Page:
Tag Archives: Paris

If I Wrote for Thought Catalogue, this is what it would look like

Paris is like that first love that will always hold your heart. You two can fall easily back into each other’s arms, where everything comes quickly, lasts long, and feels right.

Canada is like that guy from your hometown that you paw around every once in a while just to feel alive, or to remember how it felt when you were sixteen and everything you did with him was new and dangerous. You may go back every once in a while, but honestly sometimes you get more out of not even bothering.

Egypt is like your first time: different for everyone. But no matter how you found it, it will always have a grip on you. It will always make your pulse quicken and give your stomach a jolt like an electric shock. You may wander back when you’re not sure what else to do, and while it may welcome you back, it could just as easily chew you up and spit you out. You will always wonder what if, and Egypt will always be there to remind you and tempt you.

Benin is like a bad fling: been there, done that, no regrets and no returning. Unless it was for a really good reason…

Greece was like finally getting with the most popular guy in school and not really getting it. What’s all the fuss about? I was too tired and busy from the pursuit to even enjoy it. And anyway, shouldn’t he come to me?  Maybe someday it will be time for a reunion…

Cuba is that guy your mother wanted you about. Some call it abuse; others are jealous. Sometimes, those people are one and the same. He’s frustrating, mean, fickle and generally beyond human comprehension. He may depress you, confuse you, and even cheat on you, but he makes you feel like a queen. With him, you are a woman no one else ever see or creates in you. With him you are wild, free, fun, and young forever. You are powerful, flirtatious and just a wee bit dangerous. Anyone who tells you they’d rather be alone than by his side is lying or they don’t know what they’re missing.

For reference, this is Thought Catalogue.

What is Service-Learning

Sometimes I get so into what I’m doing that I put the horse WAY before the cart, and forget entirely about step one.  Sometimes even steps one through five, and I think I did that a wee bit with explaining this trip.  It wasn’t until I read a helpful e-mail from my confused father that I realized if he didn’t know what I was doing here, I don’t think anyone else could.  Most people are still wondering what the hell I’m doing in Africa, and where this Benin place is, anyhow, and what’s this service-learning I keep waxing philosophic about.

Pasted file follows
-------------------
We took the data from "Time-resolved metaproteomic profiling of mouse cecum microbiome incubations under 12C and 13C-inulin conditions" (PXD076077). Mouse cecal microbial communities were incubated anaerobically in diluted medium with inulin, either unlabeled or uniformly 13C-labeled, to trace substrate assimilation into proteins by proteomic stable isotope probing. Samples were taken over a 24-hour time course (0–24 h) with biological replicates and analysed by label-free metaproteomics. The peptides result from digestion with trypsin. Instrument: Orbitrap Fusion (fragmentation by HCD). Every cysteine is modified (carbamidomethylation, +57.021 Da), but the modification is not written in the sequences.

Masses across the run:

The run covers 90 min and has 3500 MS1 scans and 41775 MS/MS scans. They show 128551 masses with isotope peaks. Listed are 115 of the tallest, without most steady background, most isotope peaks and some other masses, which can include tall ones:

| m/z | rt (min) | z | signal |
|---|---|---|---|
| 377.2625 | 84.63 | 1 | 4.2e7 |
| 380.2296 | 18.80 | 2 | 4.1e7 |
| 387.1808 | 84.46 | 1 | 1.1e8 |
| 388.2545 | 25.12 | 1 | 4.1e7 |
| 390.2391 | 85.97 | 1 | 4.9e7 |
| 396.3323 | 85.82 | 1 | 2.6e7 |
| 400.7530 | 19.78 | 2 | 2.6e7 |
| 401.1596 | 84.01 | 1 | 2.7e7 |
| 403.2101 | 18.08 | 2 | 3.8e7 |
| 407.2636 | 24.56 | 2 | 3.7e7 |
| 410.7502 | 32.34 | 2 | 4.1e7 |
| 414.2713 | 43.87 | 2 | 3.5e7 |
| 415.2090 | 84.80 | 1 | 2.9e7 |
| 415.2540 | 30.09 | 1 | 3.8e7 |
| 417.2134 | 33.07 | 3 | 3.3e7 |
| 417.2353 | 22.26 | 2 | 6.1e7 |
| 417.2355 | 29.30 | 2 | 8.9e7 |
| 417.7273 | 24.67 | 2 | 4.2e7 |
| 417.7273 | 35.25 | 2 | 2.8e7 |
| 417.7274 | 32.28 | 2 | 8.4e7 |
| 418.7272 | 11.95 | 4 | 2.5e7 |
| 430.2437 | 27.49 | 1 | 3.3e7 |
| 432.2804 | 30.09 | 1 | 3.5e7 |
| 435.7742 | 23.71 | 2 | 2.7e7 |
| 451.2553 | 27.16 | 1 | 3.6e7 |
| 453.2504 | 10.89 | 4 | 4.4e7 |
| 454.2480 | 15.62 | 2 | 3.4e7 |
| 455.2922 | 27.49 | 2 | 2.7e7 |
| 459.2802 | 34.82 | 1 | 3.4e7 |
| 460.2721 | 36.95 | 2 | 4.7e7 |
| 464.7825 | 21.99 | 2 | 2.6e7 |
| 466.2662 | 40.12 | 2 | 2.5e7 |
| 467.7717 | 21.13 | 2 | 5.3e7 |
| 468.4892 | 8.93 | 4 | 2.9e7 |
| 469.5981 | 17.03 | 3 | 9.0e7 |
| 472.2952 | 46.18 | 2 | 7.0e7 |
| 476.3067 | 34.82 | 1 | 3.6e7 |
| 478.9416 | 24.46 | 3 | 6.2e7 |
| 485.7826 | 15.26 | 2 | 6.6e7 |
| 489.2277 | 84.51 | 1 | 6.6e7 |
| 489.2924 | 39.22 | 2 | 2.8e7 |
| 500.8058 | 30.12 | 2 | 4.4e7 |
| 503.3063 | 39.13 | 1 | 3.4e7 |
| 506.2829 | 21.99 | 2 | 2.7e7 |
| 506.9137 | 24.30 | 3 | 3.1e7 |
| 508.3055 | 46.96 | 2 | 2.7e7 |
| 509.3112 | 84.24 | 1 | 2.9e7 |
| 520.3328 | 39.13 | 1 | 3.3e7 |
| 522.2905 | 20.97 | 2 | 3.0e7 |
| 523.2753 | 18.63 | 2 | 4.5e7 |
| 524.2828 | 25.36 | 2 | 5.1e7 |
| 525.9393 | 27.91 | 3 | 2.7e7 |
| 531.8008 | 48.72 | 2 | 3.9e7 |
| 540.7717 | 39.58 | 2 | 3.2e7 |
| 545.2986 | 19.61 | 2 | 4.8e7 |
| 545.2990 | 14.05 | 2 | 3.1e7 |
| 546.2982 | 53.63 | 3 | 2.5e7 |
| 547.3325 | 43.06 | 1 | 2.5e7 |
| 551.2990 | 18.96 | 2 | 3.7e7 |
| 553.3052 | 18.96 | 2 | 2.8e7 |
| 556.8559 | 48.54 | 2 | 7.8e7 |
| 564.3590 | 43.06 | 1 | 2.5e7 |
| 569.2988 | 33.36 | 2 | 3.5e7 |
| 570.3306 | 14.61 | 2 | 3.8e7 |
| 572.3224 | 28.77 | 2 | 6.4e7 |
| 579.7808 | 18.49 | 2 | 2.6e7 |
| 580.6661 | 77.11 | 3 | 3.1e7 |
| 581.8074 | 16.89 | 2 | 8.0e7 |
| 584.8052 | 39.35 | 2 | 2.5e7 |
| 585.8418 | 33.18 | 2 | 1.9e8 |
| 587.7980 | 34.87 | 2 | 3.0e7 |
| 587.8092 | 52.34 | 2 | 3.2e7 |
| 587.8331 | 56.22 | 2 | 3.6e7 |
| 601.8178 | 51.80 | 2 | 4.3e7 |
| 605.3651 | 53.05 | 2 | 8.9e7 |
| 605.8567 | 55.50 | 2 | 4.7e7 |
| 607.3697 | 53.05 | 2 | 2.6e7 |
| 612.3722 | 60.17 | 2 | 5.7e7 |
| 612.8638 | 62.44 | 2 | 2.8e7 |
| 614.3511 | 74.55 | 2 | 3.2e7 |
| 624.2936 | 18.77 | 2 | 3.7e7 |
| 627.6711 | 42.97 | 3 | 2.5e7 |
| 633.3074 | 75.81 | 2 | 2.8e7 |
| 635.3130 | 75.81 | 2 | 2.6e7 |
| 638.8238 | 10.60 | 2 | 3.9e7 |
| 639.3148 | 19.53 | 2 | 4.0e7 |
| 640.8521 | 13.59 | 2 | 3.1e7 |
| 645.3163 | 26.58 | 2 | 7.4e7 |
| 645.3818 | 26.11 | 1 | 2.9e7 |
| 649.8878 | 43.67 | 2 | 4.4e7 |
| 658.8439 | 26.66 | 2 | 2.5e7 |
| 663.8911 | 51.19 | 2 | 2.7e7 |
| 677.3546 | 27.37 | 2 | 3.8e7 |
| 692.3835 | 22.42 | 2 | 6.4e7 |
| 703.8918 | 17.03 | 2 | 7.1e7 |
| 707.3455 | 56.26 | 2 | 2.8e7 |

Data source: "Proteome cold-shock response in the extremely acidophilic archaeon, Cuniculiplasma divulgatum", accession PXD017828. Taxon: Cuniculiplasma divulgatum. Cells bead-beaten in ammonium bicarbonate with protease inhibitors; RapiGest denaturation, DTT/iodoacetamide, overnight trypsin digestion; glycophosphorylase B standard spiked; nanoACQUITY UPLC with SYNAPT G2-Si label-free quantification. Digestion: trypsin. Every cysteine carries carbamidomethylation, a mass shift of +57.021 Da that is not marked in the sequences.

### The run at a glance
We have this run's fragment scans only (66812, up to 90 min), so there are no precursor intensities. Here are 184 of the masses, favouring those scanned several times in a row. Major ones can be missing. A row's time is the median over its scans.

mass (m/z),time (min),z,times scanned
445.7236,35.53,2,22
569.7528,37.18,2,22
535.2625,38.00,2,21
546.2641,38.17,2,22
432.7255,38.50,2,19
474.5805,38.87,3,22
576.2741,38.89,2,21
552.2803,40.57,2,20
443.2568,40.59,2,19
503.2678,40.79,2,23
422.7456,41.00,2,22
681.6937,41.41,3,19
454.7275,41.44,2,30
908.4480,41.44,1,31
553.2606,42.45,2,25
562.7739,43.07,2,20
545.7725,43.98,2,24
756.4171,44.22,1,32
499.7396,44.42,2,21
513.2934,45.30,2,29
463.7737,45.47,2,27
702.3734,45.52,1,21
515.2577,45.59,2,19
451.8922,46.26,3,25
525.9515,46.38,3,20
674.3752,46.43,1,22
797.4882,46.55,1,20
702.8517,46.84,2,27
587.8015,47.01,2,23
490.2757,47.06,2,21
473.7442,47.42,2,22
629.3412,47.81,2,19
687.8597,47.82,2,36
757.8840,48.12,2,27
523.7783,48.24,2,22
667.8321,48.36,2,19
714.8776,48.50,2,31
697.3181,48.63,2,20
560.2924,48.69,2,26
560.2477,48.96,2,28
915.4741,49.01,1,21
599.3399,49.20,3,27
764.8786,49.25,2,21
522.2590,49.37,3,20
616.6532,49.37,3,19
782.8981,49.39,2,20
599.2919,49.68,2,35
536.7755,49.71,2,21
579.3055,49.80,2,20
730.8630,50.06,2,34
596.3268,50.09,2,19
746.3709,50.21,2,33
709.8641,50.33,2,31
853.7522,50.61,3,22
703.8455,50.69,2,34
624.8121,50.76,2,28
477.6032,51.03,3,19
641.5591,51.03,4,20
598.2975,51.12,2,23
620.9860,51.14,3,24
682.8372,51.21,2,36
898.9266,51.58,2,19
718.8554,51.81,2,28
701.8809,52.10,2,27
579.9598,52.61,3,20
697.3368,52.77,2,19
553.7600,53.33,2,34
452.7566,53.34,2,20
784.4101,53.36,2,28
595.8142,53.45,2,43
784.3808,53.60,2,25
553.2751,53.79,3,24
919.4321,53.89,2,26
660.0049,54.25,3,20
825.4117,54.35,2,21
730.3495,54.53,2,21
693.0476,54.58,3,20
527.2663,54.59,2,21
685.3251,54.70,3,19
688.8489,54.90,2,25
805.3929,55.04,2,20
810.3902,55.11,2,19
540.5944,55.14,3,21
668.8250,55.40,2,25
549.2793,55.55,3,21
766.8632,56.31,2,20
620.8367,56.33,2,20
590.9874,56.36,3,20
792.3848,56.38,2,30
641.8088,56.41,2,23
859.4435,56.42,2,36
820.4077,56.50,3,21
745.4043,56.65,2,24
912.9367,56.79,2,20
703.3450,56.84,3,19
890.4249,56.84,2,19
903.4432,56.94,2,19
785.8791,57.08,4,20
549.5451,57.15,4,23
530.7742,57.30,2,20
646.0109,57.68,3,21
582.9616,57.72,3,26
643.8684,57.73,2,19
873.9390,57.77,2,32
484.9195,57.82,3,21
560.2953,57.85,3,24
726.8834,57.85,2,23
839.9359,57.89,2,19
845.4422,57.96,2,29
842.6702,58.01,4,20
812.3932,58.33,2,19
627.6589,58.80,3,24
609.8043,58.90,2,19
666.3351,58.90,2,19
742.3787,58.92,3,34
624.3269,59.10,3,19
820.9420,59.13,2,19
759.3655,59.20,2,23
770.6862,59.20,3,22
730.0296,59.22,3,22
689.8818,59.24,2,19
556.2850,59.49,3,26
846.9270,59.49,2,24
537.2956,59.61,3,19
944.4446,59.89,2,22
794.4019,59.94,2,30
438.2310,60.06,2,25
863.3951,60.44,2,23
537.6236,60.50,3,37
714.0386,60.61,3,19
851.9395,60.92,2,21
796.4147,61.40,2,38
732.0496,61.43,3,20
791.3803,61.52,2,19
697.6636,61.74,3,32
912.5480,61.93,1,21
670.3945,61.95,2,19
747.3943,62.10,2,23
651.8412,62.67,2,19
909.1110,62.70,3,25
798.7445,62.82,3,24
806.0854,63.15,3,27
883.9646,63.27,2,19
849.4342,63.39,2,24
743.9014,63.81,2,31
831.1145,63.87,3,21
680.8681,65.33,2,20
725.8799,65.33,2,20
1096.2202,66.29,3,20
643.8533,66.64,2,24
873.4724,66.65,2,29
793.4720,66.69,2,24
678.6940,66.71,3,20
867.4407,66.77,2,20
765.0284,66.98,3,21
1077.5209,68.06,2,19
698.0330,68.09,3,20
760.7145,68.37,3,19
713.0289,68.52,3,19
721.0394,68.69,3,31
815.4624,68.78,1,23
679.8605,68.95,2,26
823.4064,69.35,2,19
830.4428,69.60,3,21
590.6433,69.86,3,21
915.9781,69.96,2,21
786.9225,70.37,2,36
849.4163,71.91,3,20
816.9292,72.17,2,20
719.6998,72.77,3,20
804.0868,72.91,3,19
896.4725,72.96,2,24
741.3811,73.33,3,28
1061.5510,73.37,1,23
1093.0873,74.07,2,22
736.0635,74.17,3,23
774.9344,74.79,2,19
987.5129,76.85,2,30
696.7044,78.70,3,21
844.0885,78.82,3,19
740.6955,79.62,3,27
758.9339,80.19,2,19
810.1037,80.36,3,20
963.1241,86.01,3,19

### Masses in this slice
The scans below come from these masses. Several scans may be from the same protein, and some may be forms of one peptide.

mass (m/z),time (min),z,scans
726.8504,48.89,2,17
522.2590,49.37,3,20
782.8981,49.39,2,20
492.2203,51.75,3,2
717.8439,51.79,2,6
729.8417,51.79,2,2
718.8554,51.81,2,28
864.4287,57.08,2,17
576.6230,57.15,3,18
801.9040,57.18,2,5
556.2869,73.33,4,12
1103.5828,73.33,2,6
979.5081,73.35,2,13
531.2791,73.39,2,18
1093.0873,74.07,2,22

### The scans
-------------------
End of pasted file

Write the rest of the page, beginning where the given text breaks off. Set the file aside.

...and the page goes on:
Service

Service is volunteering one’s time at an organization, be it related to your church, school, workplace or other community.

Learning

Learning is your typical class room education, with objectives, goals, lectures and homework.  Pretty straightforward.

Service-Learning

Obviously, this is a combination of the two.  It’s a great example of Northeastern’s philosophy of Experiential Education.  The field of education and type of service are related, and as the French say, il y a un rapport entre les deux.  The service is supposed to inform the learning, and vice versa.  Classroom discussions are enriched with anecdotes from the field, and volunteering is more useful because of the knowledge gained in the clasroom.

While this has typicaly been used in hands-on, service-oriented fields like Human Services (which is similar to and includes social work), sociology, etc, it has also been used in the medical field and with engineers.

Why is this trip Unique?

Generally, service-learning is localized to one’s community–our international setting is out of the ordinary.  The idea is that a person is helping their own community, where they understand the language, culture, geography, et cetera.  Also, service learning typically lasts for a semester, with students volunteering at their placement for a few hours each week.

The Logistics

Our group is broken up into 5 smaller groups, each of which works for three hours a day (9am to noon) with a local Beninois organization.  The groups are the same every day, and each group sticks with its own organization the entire time.  One group is working at a music school/recording studio that also has an AIDS clinic, another is an orphanage, a third group is working at our very own residence, the Songhai Center, the fourth is at a vocational school for women ages 10-20, and finally I am at a micro-enterprise of a group of women who pool their resources (time, money, childcare) to create four products to sell in the market.

The Schooling

We fit lectures in during afternoons, as well as site visits (like to UNESCO or the US Ambassador to Benin).  In France we had a week of language classes in the morning from 9am to noon, and we have been receiving reading assignments throughout the trip.  We have started picking topics for a research paper due after our return to the states, and we were also graded on our presentations to the Universite d’Abomey students in the city of Cotonou.  Finally, there is the capacity building project, which synthesizes our classroom knowledge about aid, NGOs and evaluating efficiency with our experience in the field with our organization where we volunteer.

Conclusion

I hope this offers you all a little clarity on why I’m here and what the program is all about.  Feel free to leave any questions in the comments!

Henri Navarre!

Henri Navarre, or Henri IV, is everywhere in Paris.  For those of you who are not obsessive history nerds/did not take AP Euro with Dr. Ryan, Henri Navarre was a Protestant nobleman from the Basque region, or Navarra/Navarre (of ETA fame) who eventually became the most beloved king of France.  During the Revolution when the people destroyed the statues on the pont (bridge) of the kings of France, Navarre’s was left untouched.

Henri's wife, La Reine Margot